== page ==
|Medial-anterior||Short||33.5 ± 10.1||9.3 ± 3.5||37.7 ± 9.3||22.0 ± 4.7||15.3 ± 4.4|
|Long||33.5 ± 11.0||6.7 ± 2.4||51.9 ± 13.3||17.3 ± 3.1||7.9 ± 2.0|
|Change||0.0 ± 2.1||−2.6 ± 1.8||14.2 ± 7.3||−4.7 ± 2.5||−7.4 ± 3.8|
|Lateral-anterior||Short||40.4 ± 14.4||10.9 ± 4.1||37.7 ± 10.4||27.1 ± 4.1||16.1 ± 3.9|
|Long||37.0 ± 13.2||8.0 ± 2.3||45.9 ± 9.2||18.6 ± 1.8||7.7 ± 1.2|
|Change||−3.4 ± 4.7||−3.0 ± 2.8||8.3 ± 3.7||−8.5 ± 2.6||−8.4 ± 3.1|
|Medial-posterior||Short||146.6 ± 29.1||41.5 ± 8.8||36.0 ± 7.5||38.3 ± 7.7||19.7 ± 4.3|
|Long||139.4 ± 25.1||30.7 ± 5.1||45.9 ± 7.5||24.5 ± 3.7||11.4 ± 2.5|
|Change||−7.2 ± 5.5||−10.9 ± 4.2||9.9 ± 1.3||−13.9 ± 5.3||−8.3 ± 3.6|
|Lateral-posterior||Short||141.7 ± 47.4||40.1 ± 12.5||35.7 ± 7.9||34.9 ± 4.3||18.6 ± 3.2|
|Long||139.2 ± 50.1||29.9 ± 7.8||46.2 ± 10.1||24.2 ± 2.4||10.8 ± 2.8|
|Change||−2.5 ± 5.4||−10.2 ± 5.6||10.5 ± 3.7||−10.7 ± 4.0||−7.8 ± 2.4|
|Whole-muscle||Short||362.2 ± 59.2||101.8 ± 19.1||36.8 ± 8.4||30.6 ± 3.3||17.4 (3.6)|
|Long||349.1 ± 57.6||75.2 ± 8.0||47.5 ± 8.6||21.1 ± 1.9||9.4 ± 1.9|
|Change||−13.1 ± 9.7||−26.6 ± 11.5||10.7 ± 2.7||−9.4 ± 2.6||−8.0 ± 2.9|
From the 1,000 fibres tracked in each muscle compartment, on average, 600 fascicles were successfully reconstructed (range across muscle compartments 261–907). These fascicles were extrapolated by 11.7 ± 1.3 mm (29.4 ± 4.5% of the fascicle length). In all compartments fascicles were reconstructed throughout most of the muscle belly (Figs. 1C–1F), although fewer fascicles were successfully reconstructed in the most proximal and distal ends of the soleus. The DTI-based muscle fascicle reconstructions confirmed the presence of a bipennate anterior compartment and a unipennate posterior compartment in all subjects (Fig. 1).
At the short muscle length, fascicle lengths, pennation angles and curvatures were 36.8 ± 8.4 mm, 30.6 ± 3.3° and 17.4 ± 3.6 /m (mean ± SD across subjects of the mean value of all four compartments), respectively (Fig. 4, Table 2). Average fascicle lengths in the soleus ranged from 29 to 51 mm between individuals (Fig. 5). As a proportion of muscle length, average fascicle lengths were 0.13 ± 0.03. Within individuals we did not find statistically significant differences between compartments in fascicle lengths (Fig. 5A). Pennation angles, however, were significantly larger in the posterior compartments than in the anterior compartments by, on average, 12° (Fig. 5B). Also, curvatures were 4/m larger in the posterior compartments compared to the anterior compartments (Fig. 5C). We did not detect statistically significant differences in architecture between lateral and medial compartments.
Passive lengthening of the soleus muscle-tendon unit by 30 ± 8 mm resulted in changes in architecture that were consistent between subjects (Fig. 6). For every centimetre that the muscle-tendon unit lengthened, fascicle lengths increased by 3.7 ± 0.8 mm, pennation angles decreased by 3.2 ± 0.9° and curvatures decreased by 2.7 ± 0.8 /m. Although the fascicle length change was significantly different between the medial-anterior and lateral-anterior compartment, we generally found small and non-significant differences between medial and lateral compartments in changes in architecture. Pennation angles decreased more in posterior compartments (−4.2 ± 1.1°/cm muscle-tendon lengthening) than in anterior compartments (−2.3 ± 0.8°/cm; Fig. 6B).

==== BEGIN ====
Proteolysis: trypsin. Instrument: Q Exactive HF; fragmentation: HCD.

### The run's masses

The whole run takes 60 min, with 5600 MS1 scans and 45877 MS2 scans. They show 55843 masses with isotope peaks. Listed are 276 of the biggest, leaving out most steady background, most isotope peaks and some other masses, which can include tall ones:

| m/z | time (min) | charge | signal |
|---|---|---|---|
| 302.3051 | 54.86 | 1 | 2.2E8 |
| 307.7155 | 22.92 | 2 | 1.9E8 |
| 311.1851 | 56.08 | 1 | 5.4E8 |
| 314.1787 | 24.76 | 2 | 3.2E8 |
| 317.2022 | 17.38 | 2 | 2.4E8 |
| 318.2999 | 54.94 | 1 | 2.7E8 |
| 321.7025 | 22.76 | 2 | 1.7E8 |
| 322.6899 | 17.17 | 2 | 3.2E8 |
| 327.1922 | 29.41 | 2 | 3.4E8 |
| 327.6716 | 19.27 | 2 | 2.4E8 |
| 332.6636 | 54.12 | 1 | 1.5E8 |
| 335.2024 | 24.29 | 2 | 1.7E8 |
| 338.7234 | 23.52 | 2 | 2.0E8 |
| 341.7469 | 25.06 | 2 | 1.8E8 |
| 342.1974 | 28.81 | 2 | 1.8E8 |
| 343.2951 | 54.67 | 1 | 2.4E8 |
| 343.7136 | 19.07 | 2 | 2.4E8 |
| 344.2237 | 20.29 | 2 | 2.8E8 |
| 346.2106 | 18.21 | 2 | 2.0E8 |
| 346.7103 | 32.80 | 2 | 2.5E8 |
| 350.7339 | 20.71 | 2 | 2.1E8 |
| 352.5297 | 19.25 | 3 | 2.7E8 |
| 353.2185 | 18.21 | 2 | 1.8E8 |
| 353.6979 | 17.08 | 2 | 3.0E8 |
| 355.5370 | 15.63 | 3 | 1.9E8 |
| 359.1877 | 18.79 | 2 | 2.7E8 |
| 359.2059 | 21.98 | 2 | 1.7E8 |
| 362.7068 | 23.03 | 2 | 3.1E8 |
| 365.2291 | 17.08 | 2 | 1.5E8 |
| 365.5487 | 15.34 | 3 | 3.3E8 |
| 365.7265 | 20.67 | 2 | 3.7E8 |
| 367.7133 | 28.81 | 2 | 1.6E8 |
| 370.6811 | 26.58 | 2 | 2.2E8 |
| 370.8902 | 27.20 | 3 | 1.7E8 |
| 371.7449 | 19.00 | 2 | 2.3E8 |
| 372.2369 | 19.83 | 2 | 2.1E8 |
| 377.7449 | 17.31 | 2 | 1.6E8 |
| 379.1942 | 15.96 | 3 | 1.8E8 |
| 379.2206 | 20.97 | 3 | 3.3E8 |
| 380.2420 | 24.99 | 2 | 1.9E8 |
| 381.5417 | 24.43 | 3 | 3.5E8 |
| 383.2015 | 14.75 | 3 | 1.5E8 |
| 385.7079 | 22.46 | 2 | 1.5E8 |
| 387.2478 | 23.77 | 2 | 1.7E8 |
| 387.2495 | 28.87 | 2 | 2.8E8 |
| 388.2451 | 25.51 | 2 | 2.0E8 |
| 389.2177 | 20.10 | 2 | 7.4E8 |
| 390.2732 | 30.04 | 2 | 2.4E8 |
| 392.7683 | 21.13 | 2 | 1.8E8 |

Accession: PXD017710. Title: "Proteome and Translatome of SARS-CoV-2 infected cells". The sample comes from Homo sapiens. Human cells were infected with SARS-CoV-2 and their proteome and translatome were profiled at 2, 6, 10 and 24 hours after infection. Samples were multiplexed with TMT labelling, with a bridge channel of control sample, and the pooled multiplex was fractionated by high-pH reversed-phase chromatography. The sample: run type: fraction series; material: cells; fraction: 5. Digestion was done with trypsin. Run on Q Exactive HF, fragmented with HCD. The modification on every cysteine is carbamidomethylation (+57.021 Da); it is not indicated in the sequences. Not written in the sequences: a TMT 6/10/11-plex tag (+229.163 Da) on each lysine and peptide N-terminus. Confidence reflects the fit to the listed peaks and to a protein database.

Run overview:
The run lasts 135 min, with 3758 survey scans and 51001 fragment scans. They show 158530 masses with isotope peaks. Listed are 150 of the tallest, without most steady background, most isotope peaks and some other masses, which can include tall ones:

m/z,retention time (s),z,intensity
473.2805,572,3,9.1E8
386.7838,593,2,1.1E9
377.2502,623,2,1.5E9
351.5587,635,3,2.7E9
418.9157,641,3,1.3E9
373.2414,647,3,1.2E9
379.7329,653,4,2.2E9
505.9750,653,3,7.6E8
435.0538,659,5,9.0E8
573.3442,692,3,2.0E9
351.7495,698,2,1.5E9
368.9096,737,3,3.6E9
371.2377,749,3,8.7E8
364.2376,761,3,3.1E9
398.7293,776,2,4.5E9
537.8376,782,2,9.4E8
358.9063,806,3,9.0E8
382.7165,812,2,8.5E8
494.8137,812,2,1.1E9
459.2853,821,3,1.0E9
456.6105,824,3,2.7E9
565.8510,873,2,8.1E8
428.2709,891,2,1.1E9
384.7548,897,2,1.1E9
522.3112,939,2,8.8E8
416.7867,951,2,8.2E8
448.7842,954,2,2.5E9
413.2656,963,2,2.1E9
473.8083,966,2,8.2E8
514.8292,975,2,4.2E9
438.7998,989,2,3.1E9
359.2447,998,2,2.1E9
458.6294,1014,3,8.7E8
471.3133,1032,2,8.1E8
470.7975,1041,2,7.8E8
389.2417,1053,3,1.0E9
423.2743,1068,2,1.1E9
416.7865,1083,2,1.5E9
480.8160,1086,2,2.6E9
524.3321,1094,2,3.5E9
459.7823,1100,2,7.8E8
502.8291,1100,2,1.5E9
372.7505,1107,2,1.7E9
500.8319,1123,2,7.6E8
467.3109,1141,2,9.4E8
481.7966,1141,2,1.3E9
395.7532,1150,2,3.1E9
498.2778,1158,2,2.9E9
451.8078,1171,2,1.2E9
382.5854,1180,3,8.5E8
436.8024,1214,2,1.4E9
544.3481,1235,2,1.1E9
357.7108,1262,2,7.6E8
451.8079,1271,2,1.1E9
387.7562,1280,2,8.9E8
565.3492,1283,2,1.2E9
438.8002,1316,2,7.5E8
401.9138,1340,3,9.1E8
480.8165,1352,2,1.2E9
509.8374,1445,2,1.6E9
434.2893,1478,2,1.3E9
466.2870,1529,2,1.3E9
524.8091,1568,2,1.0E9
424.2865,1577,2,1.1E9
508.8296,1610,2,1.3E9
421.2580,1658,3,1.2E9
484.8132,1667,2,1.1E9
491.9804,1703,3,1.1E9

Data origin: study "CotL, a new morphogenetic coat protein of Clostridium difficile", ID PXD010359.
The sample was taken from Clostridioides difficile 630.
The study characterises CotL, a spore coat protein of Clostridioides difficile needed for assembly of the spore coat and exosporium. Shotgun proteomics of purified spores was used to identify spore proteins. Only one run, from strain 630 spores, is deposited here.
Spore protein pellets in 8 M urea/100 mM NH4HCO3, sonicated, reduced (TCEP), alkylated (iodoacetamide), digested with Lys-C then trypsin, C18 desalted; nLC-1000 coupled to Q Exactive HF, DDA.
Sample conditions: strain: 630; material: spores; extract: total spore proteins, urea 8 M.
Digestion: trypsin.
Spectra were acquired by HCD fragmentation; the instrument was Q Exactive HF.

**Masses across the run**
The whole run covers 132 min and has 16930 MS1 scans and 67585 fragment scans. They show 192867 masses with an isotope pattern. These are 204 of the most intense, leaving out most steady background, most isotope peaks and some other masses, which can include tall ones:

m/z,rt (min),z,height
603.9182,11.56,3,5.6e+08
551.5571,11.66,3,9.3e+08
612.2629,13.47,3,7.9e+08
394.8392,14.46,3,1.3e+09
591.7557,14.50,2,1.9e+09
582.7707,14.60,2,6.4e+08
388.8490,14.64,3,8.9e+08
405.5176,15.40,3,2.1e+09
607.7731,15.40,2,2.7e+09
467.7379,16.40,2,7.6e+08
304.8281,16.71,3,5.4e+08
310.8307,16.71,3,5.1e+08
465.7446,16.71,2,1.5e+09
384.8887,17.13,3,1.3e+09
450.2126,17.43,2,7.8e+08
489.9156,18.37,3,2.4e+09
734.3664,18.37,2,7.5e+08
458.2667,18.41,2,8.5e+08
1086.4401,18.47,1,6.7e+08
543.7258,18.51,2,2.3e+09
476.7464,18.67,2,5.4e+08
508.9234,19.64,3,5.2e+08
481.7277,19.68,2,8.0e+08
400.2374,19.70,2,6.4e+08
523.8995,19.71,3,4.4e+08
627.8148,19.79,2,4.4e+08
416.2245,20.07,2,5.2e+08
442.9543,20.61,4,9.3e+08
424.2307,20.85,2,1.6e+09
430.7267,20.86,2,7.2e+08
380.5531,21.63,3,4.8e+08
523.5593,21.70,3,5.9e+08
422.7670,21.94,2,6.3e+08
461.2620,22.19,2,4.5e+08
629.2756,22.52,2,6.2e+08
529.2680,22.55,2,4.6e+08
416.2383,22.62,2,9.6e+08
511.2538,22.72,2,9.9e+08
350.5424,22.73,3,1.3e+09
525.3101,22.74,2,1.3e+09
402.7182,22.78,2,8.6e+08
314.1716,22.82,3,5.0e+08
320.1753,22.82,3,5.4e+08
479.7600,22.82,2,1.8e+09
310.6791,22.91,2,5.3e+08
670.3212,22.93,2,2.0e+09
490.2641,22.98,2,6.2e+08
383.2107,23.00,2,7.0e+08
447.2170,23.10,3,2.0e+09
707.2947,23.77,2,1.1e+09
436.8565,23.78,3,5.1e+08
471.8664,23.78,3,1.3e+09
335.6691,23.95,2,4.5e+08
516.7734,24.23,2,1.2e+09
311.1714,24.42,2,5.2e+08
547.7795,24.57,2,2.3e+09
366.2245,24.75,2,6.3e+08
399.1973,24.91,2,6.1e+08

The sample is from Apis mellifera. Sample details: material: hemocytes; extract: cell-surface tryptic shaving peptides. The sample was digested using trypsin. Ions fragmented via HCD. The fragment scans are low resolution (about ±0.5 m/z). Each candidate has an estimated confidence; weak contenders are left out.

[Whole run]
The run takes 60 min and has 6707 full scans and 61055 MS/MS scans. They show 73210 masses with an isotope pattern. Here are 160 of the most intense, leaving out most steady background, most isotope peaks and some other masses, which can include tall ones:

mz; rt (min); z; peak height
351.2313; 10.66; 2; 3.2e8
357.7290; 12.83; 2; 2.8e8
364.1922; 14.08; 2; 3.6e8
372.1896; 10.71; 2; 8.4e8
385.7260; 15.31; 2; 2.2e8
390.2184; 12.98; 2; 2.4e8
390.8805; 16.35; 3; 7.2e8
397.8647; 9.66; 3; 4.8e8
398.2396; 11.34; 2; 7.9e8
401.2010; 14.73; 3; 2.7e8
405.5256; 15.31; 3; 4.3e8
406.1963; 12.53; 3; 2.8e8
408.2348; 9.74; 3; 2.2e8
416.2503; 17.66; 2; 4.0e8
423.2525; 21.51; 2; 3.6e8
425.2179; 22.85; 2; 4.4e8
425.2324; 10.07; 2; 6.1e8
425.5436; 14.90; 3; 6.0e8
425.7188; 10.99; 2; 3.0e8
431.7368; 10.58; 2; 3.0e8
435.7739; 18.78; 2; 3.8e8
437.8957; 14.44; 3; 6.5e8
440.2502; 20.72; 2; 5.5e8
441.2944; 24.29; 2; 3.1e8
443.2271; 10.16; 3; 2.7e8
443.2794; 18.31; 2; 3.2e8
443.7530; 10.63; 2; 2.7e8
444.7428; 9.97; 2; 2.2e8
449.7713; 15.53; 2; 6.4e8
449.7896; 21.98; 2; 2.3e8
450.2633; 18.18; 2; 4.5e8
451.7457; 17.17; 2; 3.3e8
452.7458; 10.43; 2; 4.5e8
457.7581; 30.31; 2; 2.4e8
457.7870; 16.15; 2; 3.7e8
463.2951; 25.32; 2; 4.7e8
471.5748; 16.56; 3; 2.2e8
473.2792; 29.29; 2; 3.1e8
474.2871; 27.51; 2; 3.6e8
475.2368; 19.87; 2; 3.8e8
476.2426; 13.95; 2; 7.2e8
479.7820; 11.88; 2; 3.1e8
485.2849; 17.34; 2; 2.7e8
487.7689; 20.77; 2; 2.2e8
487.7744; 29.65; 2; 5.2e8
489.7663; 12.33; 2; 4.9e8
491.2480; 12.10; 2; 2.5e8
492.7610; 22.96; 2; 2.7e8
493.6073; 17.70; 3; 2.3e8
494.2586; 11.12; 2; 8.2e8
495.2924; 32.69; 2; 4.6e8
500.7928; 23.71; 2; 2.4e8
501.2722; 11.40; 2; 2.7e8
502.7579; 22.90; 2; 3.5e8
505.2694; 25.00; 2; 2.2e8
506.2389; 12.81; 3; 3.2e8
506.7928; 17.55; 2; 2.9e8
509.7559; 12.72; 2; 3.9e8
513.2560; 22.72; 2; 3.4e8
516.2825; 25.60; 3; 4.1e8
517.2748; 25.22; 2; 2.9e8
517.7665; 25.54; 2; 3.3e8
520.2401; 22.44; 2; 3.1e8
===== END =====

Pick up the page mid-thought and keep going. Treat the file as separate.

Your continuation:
Cadaver dissections confirmed the four-compartment architecture of the soleus in both cadaveric muscles. Lengths and pennation angles of 994 fascicles were measured in two muscles with a minimum of 58 fascicles per compartment (Table 3). Dissection measurements of fascicle lengths were similar to those measured using DTI. Dissection measurements of anterior compartment pennation angles were similar to those measured with DTI, but dissection measurements of posterior compartment pennation angles were smaller than those measured by DTI. In contrast to measurements made with DTI, dissection measurements of pennation in the posterior and anterior compartments were similar.
|Compartment||n||Fascicle length (mm)||Pennation angle (°)|
|Muscle 1||Medial-anterior||102||37.9 ± 4.9||25.0 ± 5.9|
|Lateral-anterior||97||34.3 ± 5.0||28.8 ± 10.3|
|Medial-posterior||123||31.4 ± 5.1||19.6 ± 4.7|
|Lateral-posterior||68||27.9 ± 7.1||24.2 ± 7.4|
|Muscle 2||Medial-anterior||90||50.9 ± 4.8||19.9 ± 4.6|
|Lateral-anterior||58||46.2 ± 5.0||18.0 ± 4.4|
|Medial-posterior||162||43.9 ± 3.1||16.8 ± 3.1|
|Lateral-posterior||294||42.0 ± 4.8||15.0 ± 3.9|
This study used novel DTI-based techniques to discern the complex 3D anatomy of the human soleus muscle in vivo. The data confirmed the four-compartment structure of the soleus previously described in cadaver muscles. There was evidence of differences in pennation angles and curvature, but not fascicle lengths, between the posterior and anterior compartments. Importantly, this is the first study to report inter-compartment differences in change in architecture of the human soleus with passive lengthening.
The gross anatomical data we present here are largely comparable with previous studies with four identified compartments (Agur et al., 2003; Hodgson et al., 2006). However, we did not observe, with either the imaging procedures or the dissection, a fifth marginal soleus compartment, as described by Agur et al. (2003). The marginal soleus was also not discerned in the Visible Human Dataset (Sinha et al., 2011).